Categories: PHP, Web Development

Understanding MVC

I am in the process of creating a website from scratch, which is proving to be my first real encounter with PHP. For a while, I was looking at several PHP frameworks out there, but decided that I would rather get to know the language first than attempt to learn a framework.

One of the things I got hung up on was how I could redirect to a particular page depending on the logic of the currently executing page (by doing a redirect on the server). An example would be if you access a particular page for which you need to be logged in. At this point, you would want to redirect the user to a logon page. I searched all over and found people asking the same question, even someone asking how to redirect in PHP the way one does in Struts, which I realize now is not a very sensible question, as Struts is a framework, and PHP is a language.

The answer comes in the form of the Model-View-Controller (or MVC) design pattern. Though I had read much about it and thought I understood it, I had never applied it practically, so it wasn’t until really starting work on this website that I started to make sense of it, as is often the case.

Due to my inexperience with the PHP language, my implementation of MVC is very rudimentary, yet it is proving to work for me. I am using the include( ) function everywhere to pass control from one piece of code of another. How it works is as follows:

I have a folder called actionhandlers (the term maybe being borrowed somewhat from Struts concepts). In this folder, I have a number of PHP files, each representing a handler for a particular action. In another folder called views, I have a whole lot of files representing actual views, which are ultimately the outcome of calling an action.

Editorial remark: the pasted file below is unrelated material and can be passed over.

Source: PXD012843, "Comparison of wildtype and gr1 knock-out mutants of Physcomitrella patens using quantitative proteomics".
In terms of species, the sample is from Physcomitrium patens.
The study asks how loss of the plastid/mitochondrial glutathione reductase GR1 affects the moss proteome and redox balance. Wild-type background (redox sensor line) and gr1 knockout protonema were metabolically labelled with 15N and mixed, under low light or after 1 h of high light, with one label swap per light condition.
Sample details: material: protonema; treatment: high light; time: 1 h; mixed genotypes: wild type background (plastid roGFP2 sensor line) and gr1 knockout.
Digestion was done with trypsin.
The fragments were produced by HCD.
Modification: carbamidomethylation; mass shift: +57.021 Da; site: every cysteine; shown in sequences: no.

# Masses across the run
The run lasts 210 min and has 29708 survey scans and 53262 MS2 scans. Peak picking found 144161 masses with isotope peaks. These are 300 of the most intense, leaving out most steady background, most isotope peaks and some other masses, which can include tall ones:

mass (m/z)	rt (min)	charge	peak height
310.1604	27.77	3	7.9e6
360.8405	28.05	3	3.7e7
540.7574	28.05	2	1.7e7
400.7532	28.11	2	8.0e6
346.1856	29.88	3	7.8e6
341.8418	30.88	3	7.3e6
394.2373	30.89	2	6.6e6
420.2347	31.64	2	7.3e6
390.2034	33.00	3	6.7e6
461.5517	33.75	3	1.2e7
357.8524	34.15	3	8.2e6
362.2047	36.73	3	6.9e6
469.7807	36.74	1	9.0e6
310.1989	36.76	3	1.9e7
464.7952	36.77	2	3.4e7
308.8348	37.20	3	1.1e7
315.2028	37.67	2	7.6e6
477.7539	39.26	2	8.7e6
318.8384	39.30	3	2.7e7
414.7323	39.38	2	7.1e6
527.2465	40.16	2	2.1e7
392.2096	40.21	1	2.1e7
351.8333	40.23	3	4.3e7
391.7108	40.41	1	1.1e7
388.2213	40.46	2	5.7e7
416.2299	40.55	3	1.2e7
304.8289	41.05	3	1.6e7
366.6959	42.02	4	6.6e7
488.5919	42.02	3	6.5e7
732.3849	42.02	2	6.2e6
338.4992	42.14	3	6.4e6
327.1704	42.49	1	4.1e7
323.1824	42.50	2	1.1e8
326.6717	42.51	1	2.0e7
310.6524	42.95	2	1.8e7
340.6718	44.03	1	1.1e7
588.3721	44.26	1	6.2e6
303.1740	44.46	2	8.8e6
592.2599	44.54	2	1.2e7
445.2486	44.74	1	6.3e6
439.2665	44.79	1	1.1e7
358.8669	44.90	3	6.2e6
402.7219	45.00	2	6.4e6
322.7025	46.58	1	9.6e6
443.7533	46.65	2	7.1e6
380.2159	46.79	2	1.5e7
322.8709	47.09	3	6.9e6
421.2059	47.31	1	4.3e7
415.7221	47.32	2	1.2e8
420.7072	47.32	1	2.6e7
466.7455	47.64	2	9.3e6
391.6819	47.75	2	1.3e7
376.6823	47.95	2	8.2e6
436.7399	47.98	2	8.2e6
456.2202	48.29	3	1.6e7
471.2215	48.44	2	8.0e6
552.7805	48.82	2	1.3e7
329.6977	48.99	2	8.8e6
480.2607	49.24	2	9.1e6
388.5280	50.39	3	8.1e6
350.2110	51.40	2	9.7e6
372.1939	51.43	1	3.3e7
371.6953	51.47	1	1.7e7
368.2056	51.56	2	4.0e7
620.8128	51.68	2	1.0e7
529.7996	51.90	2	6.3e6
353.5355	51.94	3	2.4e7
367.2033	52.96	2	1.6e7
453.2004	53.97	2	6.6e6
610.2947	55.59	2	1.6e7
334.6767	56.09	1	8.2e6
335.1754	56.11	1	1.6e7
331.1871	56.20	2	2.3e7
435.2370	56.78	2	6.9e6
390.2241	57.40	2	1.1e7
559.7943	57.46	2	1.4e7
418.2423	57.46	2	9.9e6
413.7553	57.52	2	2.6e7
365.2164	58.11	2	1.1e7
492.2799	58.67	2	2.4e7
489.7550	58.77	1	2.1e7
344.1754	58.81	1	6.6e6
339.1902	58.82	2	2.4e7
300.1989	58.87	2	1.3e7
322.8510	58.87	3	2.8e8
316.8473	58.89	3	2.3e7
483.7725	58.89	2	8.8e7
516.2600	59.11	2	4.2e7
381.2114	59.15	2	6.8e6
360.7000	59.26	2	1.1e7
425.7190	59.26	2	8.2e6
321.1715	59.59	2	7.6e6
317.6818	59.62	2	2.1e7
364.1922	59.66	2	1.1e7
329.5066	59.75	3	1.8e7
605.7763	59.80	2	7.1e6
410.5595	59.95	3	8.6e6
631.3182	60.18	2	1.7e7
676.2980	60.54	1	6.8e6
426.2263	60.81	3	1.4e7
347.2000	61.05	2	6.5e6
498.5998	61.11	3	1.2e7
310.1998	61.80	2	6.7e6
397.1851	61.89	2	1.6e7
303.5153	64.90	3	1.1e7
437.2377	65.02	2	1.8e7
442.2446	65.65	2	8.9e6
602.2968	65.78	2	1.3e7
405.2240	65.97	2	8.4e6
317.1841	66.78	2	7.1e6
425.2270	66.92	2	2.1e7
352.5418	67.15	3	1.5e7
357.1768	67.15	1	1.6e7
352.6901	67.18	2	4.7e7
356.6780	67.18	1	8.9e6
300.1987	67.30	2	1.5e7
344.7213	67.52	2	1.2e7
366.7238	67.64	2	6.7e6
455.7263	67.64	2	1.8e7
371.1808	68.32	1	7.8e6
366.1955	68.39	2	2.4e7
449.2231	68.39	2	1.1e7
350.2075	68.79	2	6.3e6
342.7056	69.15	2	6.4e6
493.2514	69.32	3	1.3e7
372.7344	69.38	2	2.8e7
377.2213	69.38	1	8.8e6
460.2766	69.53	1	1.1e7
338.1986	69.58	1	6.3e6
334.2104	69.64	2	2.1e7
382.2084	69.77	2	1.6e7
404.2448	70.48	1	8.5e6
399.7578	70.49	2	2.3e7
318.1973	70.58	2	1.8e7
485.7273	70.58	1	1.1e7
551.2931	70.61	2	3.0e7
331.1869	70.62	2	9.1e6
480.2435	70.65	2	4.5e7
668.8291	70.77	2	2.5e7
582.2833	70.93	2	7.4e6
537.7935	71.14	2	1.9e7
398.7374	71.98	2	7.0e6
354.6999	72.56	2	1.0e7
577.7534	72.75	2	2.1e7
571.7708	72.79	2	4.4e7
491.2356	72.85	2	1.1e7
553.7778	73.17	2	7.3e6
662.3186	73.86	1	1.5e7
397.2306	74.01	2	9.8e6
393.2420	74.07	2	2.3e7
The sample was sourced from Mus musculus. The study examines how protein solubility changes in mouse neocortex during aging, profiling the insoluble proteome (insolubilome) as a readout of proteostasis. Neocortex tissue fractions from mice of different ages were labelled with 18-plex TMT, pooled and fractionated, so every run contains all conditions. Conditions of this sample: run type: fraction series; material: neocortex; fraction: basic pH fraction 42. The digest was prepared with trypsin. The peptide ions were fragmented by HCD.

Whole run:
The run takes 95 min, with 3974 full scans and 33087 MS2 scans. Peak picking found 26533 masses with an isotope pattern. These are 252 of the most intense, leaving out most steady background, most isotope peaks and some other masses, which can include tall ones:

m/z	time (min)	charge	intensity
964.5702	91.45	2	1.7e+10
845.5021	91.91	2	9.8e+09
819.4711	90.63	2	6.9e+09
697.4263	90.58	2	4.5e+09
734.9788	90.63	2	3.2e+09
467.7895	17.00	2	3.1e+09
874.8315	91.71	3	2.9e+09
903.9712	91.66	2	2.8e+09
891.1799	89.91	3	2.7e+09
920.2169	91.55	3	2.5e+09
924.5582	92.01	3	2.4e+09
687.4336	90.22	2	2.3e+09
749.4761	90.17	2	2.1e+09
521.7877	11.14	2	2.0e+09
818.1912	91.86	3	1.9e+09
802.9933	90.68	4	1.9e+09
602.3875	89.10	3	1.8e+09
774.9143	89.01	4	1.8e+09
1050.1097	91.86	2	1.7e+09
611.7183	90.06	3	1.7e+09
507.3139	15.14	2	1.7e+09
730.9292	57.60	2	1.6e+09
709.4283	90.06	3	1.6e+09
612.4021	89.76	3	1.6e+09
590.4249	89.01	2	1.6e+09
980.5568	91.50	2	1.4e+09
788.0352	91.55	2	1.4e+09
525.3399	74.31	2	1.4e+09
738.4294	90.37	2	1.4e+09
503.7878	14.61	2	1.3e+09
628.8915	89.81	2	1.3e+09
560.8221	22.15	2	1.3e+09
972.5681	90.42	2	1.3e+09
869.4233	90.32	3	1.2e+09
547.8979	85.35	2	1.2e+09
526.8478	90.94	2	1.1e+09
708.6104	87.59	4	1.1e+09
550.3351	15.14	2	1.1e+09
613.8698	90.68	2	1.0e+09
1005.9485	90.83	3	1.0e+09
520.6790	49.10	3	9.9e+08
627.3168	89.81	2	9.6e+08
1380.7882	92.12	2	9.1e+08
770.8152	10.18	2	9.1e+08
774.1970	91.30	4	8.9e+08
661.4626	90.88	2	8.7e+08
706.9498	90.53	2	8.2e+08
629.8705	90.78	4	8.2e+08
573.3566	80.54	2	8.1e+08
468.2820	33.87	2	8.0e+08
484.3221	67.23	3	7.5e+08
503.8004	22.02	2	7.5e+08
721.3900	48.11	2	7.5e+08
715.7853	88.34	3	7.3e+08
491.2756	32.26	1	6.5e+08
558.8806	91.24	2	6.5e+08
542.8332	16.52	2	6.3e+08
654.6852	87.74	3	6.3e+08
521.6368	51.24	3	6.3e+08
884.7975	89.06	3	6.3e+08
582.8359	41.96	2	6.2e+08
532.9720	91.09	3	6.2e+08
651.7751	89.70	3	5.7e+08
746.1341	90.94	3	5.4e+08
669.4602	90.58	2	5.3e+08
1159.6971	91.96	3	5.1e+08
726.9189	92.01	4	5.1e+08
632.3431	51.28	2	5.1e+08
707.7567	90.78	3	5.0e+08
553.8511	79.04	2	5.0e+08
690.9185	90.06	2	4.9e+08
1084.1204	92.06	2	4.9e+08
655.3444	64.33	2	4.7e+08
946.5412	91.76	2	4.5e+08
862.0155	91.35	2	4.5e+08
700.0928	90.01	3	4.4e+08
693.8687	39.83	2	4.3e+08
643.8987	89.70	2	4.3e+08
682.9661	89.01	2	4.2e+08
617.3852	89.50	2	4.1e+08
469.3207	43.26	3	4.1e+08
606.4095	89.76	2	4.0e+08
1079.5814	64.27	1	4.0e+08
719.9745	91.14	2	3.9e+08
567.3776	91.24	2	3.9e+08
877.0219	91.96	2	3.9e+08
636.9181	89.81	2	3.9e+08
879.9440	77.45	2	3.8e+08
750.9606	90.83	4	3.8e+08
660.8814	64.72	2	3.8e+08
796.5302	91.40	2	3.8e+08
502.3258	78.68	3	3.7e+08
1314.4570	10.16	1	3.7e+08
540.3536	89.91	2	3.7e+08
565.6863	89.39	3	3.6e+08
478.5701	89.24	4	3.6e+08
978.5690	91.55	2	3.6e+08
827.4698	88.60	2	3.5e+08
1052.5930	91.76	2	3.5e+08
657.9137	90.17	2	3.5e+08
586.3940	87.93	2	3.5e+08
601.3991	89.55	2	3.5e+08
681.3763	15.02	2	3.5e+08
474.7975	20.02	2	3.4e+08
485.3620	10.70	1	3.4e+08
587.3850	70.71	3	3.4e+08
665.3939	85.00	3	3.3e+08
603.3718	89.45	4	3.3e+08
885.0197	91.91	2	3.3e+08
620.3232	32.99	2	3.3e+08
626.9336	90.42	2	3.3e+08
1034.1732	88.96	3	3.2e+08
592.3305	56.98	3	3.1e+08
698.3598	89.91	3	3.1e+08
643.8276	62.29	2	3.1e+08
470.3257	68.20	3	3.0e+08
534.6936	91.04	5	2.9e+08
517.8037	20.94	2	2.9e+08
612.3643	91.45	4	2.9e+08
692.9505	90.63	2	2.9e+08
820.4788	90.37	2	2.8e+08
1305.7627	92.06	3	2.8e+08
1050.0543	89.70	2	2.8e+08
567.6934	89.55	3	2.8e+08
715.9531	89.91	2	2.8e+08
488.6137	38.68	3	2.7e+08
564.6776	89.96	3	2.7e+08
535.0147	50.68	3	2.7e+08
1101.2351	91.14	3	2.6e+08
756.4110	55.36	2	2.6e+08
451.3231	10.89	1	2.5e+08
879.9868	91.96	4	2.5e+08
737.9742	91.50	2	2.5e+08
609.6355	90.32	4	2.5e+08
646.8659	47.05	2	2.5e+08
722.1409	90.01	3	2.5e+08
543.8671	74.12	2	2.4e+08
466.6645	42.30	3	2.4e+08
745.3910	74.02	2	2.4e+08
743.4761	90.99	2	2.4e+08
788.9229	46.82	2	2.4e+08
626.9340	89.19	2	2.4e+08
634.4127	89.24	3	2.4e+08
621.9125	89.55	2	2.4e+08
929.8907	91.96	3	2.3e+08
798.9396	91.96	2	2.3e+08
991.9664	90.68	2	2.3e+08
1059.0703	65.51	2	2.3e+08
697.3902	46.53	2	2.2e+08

When a user makes a request to the application, that request is routed through the index.php file at the root of the application, and part of the request is an ?action parameter. Based on the value of the action parameter, the control is passed to the php file in the actionhandlers folder with the same name (so that “?action=login” is handled by code in the “actionhandlers/login.php” file). This passing of control is done by a simple include( ).

Now the action handler in turn will implement some logic, the final outcome of which will be another include( ) statement, mostly including a file from the “/views” folder, but possibly passing control to a different action handler.

This very simple, to the point of being barbaric, implementation of the MVC design pattern has done away completely with the need of trying to do something like a “server-side redirect”.

Now the complexity lies in tying up the web application to the model that backs it. For me, this is rather a gray area. I would think that in most MVC scenarios, the model should have a completely independent API, so that you could easily replace whatever you are doing on the presentation side of things. In other words, your business logic should ideally reside entirely in the model.

I guess that what many of the frameworks out there do is not much different, but like I say, I think it is important for me to get a grip on the language before trying to learn a framework.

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